November 3, 2005 7:00 PM PST

Google book scanning still on hold

Google plans to resume its library book scanning "soon," a Google spokesman said Thursday.

The company had halted the scanning in August to allow copyright holders time to contact Google and opt out. At the time, the search giant said it would resume scanning on Nov. 1, but three days into the month it still had not, said spokesman Nate Tyler.

"We're getting to it. It's an operational thing," he said.

Tyler declined to be more specific about the timing, but did say that scanners will start with older parts of the participating library collections, which tend to include more public domain and out-of-print books than books still under copyright, he added.

The company is embroiled in lawsuits over its plans to scan, digitize and make searchable public domain and copyright-protected books from the university collections of Oxford, Harvard, Stanford and Michigan, and from the New York Public Library.

Earlier on Thursday, Google made available on its Web site for searching thousands of public domain books from the four participating libraries in the U.S.

Also on Thursday, Amazon.com said it would launch its own book digitization projects to allow publishers to charge for online access to books next year. In addition, Random House, the world's largest publisher of trade books, said it had come up with a business model for allowing people to pay to view its books on the Internet.

Surprisingly, typing in well-known quotations from several classic books, such as "A Tale of Two Cities," by Charles Dickens, and Jane Austen's "Pride and Prejudice," did not display the original books at the top of search results as would be expected.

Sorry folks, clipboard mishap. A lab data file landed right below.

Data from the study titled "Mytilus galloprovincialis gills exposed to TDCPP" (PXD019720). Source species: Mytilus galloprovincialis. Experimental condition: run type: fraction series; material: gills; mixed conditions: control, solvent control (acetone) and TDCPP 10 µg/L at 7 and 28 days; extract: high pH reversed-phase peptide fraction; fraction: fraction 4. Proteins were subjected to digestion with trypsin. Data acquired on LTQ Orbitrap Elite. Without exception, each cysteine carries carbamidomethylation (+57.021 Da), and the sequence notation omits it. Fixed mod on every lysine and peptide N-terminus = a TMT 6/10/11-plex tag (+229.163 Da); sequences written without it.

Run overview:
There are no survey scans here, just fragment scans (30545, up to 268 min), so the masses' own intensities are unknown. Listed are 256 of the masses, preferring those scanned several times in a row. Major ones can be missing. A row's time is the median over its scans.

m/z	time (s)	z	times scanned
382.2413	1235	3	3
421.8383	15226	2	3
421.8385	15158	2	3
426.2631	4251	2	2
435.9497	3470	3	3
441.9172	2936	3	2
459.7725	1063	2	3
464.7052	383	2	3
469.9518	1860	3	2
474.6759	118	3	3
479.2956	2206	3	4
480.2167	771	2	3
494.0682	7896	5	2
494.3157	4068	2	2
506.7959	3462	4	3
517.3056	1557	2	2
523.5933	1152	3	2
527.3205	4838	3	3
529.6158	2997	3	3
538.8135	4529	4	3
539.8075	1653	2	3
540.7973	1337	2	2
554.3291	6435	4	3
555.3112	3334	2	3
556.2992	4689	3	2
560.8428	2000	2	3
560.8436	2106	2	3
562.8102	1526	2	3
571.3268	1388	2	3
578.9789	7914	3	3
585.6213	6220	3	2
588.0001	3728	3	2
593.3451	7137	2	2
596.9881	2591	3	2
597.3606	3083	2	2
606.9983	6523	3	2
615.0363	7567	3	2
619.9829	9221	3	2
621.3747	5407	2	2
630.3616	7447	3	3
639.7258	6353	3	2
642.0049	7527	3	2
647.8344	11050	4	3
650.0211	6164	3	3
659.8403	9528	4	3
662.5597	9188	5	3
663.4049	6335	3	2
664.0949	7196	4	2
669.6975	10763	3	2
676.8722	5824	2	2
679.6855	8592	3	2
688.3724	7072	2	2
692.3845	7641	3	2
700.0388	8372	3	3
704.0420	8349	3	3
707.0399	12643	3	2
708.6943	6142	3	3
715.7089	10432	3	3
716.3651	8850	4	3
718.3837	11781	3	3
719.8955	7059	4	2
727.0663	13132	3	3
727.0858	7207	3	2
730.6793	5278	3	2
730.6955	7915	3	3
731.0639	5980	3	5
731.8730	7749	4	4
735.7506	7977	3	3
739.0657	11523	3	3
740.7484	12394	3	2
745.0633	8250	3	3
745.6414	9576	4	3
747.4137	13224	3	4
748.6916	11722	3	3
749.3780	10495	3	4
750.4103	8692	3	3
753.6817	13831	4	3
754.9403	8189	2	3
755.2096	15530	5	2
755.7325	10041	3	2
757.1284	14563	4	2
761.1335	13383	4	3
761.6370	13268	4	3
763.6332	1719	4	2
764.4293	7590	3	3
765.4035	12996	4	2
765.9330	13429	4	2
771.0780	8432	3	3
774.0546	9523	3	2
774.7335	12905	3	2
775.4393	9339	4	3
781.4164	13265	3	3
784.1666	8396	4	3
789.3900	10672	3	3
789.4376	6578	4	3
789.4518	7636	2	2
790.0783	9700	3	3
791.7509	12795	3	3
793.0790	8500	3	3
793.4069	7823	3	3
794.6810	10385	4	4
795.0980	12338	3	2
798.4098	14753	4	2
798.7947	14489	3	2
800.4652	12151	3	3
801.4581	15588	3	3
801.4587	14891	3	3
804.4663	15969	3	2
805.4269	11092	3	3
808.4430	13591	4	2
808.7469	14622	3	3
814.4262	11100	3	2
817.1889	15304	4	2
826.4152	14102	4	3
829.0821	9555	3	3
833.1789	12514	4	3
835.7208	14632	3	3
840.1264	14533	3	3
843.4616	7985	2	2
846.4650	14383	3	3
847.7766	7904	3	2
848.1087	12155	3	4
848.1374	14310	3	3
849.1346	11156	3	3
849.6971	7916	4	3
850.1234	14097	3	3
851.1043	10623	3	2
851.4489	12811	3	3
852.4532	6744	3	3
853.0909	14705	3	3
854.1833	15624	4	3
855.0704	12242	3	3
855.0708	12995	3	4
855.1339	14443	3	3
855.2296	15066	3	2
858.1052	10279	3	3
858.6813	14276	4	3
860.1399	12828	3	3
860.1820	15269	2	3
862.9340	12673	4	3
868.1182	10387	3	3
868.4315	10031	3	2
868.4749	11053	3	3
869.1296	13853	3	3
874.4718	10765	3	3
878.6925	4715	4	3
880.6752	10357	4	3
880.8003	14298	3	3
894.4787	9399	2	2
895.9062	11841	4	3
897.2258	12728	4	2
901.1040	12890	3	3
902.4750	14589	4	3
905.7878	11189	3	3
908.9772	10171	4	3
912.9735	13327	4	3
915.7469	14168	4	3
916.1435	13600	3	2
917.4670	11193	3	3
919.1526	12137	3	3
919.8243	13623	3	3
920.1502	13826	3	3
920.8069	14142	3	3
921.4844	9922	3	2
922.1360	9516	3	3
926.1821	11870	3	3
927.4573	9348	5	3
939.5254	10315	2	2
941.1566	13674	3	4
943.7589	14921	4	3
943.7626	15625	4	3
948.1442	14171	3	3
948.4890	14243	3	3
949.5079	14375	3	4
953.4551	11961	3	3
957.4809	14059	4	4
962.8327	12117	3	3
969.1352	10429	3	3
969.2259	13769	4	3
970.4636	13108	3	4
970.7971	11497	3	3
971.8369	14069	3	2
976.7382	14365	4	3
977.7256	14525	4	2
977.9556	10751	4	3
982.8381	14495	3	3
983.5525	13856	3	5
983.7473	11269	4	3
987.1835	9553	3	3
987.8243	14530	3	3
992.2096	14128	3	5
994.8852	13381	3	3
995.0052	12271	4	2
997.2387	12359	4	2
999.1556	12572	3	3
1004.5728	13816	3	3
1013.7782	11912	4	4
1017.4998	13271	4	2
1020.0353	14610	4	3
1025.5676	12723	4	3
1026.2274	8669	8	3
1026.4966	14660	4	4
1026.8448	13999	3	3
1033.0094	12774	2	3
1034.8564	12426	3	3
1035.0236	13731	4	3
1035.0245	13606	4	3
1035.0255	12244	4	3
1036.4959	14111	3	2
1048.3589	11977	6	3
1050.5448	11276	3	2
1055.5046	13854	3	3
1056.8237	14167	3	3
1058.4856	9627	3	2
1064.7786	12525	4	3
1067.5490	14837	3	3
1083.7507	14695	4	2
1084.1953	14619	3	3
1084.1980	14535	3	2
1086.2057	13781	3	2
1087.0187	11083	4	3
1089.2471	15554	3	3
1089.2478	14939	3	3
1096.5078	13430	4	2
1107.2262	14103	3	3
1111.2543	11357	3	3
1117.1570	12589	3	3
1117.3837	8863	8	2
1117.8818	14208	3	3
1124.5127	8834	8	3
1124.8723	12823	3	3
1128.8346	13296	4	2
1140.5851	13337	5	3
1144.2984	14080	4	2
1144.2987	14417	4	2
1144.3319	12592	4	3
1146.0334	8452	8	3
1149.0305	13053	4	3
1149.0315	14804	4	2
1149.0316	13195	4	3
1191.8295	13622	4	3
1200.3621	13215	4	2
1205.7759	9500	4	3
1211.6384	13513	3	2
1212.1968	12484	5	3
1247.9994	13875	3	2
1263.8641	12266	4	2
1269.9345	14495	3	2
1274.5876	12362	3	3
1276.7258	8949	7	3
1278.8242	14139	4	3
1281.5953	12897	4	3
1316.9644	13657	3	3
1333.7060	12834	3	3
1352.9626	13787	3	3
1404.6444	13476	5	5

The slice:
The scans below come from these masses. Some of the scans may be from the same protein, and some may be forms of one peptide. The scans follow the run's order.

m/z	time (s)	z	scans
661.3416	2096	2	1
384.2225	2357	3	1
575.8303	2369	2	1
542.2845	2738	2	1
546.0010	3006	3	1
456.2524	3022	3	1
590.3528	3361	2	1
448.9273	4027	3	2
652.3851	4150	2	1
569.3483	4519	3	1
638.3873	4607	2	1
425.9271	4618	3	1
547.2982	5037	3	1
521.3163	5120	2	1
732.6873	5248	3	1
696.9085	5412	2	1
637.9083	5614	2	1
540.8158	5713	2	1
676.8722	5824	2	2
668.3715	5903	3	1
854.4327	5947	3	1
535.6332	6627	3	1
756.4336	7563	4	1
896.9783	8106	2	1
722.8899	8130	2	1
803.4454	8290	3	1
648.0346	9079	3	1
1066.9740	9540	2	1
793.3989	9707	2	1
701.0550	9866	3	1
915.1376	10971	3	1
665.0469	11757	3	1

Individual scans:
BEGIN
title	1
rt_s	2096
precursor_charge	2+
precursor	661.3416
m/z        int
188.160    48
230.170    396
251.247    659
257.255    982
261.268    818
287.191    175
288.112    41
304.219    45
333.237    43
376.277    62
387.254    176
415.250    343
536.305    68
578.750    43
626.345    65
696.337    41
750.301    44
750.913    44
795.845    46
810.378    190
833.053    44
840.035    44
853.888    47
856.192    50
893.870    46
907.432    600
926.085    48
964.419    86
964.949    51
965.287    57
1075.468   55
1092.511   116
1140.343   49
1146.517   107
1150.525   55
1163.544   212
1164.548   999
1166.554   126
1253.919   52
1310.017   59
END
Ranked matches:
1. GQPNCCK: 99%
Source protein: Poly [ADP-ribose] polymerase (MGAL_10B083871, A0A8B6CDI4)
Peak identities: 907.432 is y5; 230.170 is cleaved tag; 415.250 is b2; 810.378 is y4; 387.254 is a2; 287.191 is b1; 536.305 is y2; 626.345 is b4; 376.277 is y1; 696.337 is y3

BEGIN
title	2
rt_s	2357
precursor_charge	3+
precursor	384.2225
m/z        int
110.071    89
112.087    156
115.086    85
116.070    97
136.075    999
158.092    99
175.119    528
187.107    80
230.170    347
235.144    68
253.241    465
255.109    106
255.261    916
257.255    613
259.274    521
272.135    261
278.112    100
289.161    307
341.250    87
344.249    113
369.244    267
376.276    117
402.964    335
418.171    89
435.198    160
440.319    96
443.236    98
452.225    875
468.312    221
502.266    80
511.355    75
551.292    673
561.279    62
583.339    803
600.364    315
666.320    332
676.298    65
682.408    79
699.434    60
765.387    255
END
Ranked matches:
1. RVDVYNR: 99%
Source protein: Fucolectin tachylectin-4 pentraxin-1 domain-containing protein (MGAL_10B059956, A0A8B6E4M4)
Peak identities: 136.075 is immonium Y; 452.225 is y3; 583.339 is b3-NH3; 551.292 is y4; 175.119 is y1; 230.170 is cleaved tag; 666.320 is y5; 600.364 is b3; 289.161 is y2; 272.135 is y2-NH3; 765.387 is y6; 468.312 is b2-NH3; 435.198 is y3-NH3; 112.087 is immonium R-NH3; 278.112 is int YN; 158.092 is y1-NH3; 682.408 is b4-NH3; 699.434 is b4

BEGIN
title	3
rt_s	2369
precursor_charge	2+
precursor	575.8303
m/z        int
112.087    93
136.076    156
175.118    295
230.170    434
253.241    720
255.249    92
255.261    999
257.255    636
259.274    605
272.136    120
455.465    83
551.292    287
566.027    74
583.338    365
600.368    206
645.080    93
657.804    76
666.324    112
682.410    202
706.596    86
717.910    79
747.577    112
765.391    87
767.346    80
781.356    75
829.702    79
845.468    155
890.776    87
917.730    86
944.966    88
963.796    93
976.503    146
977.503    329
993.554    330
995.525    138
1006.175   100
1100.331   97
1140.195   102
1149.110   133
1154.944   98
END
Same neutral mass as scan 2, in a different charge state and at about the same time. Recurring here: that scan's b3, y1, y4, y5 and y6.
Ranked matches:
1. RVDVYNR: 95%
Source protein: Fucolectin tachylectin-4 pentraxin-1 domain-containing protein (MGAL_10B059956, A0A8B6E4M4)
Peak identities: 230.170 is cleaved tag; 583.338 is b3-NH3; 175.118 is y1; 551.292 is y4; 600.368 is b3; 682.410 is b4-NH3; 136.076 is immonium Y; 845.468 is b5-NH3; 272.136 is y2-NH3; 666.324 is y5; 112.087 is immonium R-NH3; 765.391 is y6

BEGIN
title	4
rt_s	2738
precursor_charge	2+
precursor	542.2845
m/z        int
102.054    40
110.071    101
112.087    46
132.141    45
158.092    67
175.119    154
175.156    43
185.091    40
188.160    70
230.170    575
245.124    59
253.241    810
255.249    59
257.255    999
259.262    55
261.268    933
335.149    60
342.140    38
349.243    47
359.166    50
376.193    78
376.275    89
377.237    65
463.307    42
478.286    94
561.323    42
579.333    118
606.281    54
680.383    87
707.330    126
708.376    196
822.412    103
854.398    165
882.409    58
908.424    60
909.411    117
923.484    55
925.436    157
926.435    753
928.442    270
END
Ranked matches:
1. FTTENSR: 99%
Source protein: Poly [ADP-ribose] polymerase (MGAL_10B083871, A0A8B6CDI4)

The site for Henry James' "Daisy Miller" allows users to search within the book, turn the pages, get more information about the book and offers links to book sellers.

While the new digital books Google unleashed on the Internet were out of copyright and thus fair game, two lawsuits filed by the Authors Guild and the Association of American Publishers allege Google is violating copyright by scanning entire books that are copyright protected, even if it only provides a snippet of what is inside when searched.

Google defends its practice, saying it falls within the "fair use" provision of the copyright law.

Google rival Yahoo and the Internet Archive are working on a competing book digitization project, which Microsoft's MSN joined last week. That effort avoids the sticky copyright debate by restricting the search capabilities to books that are in the public domain, unless the copyright holder gives permission.

Public domain books have been available online for years as a result of efforts such as Project Gutenberg.

 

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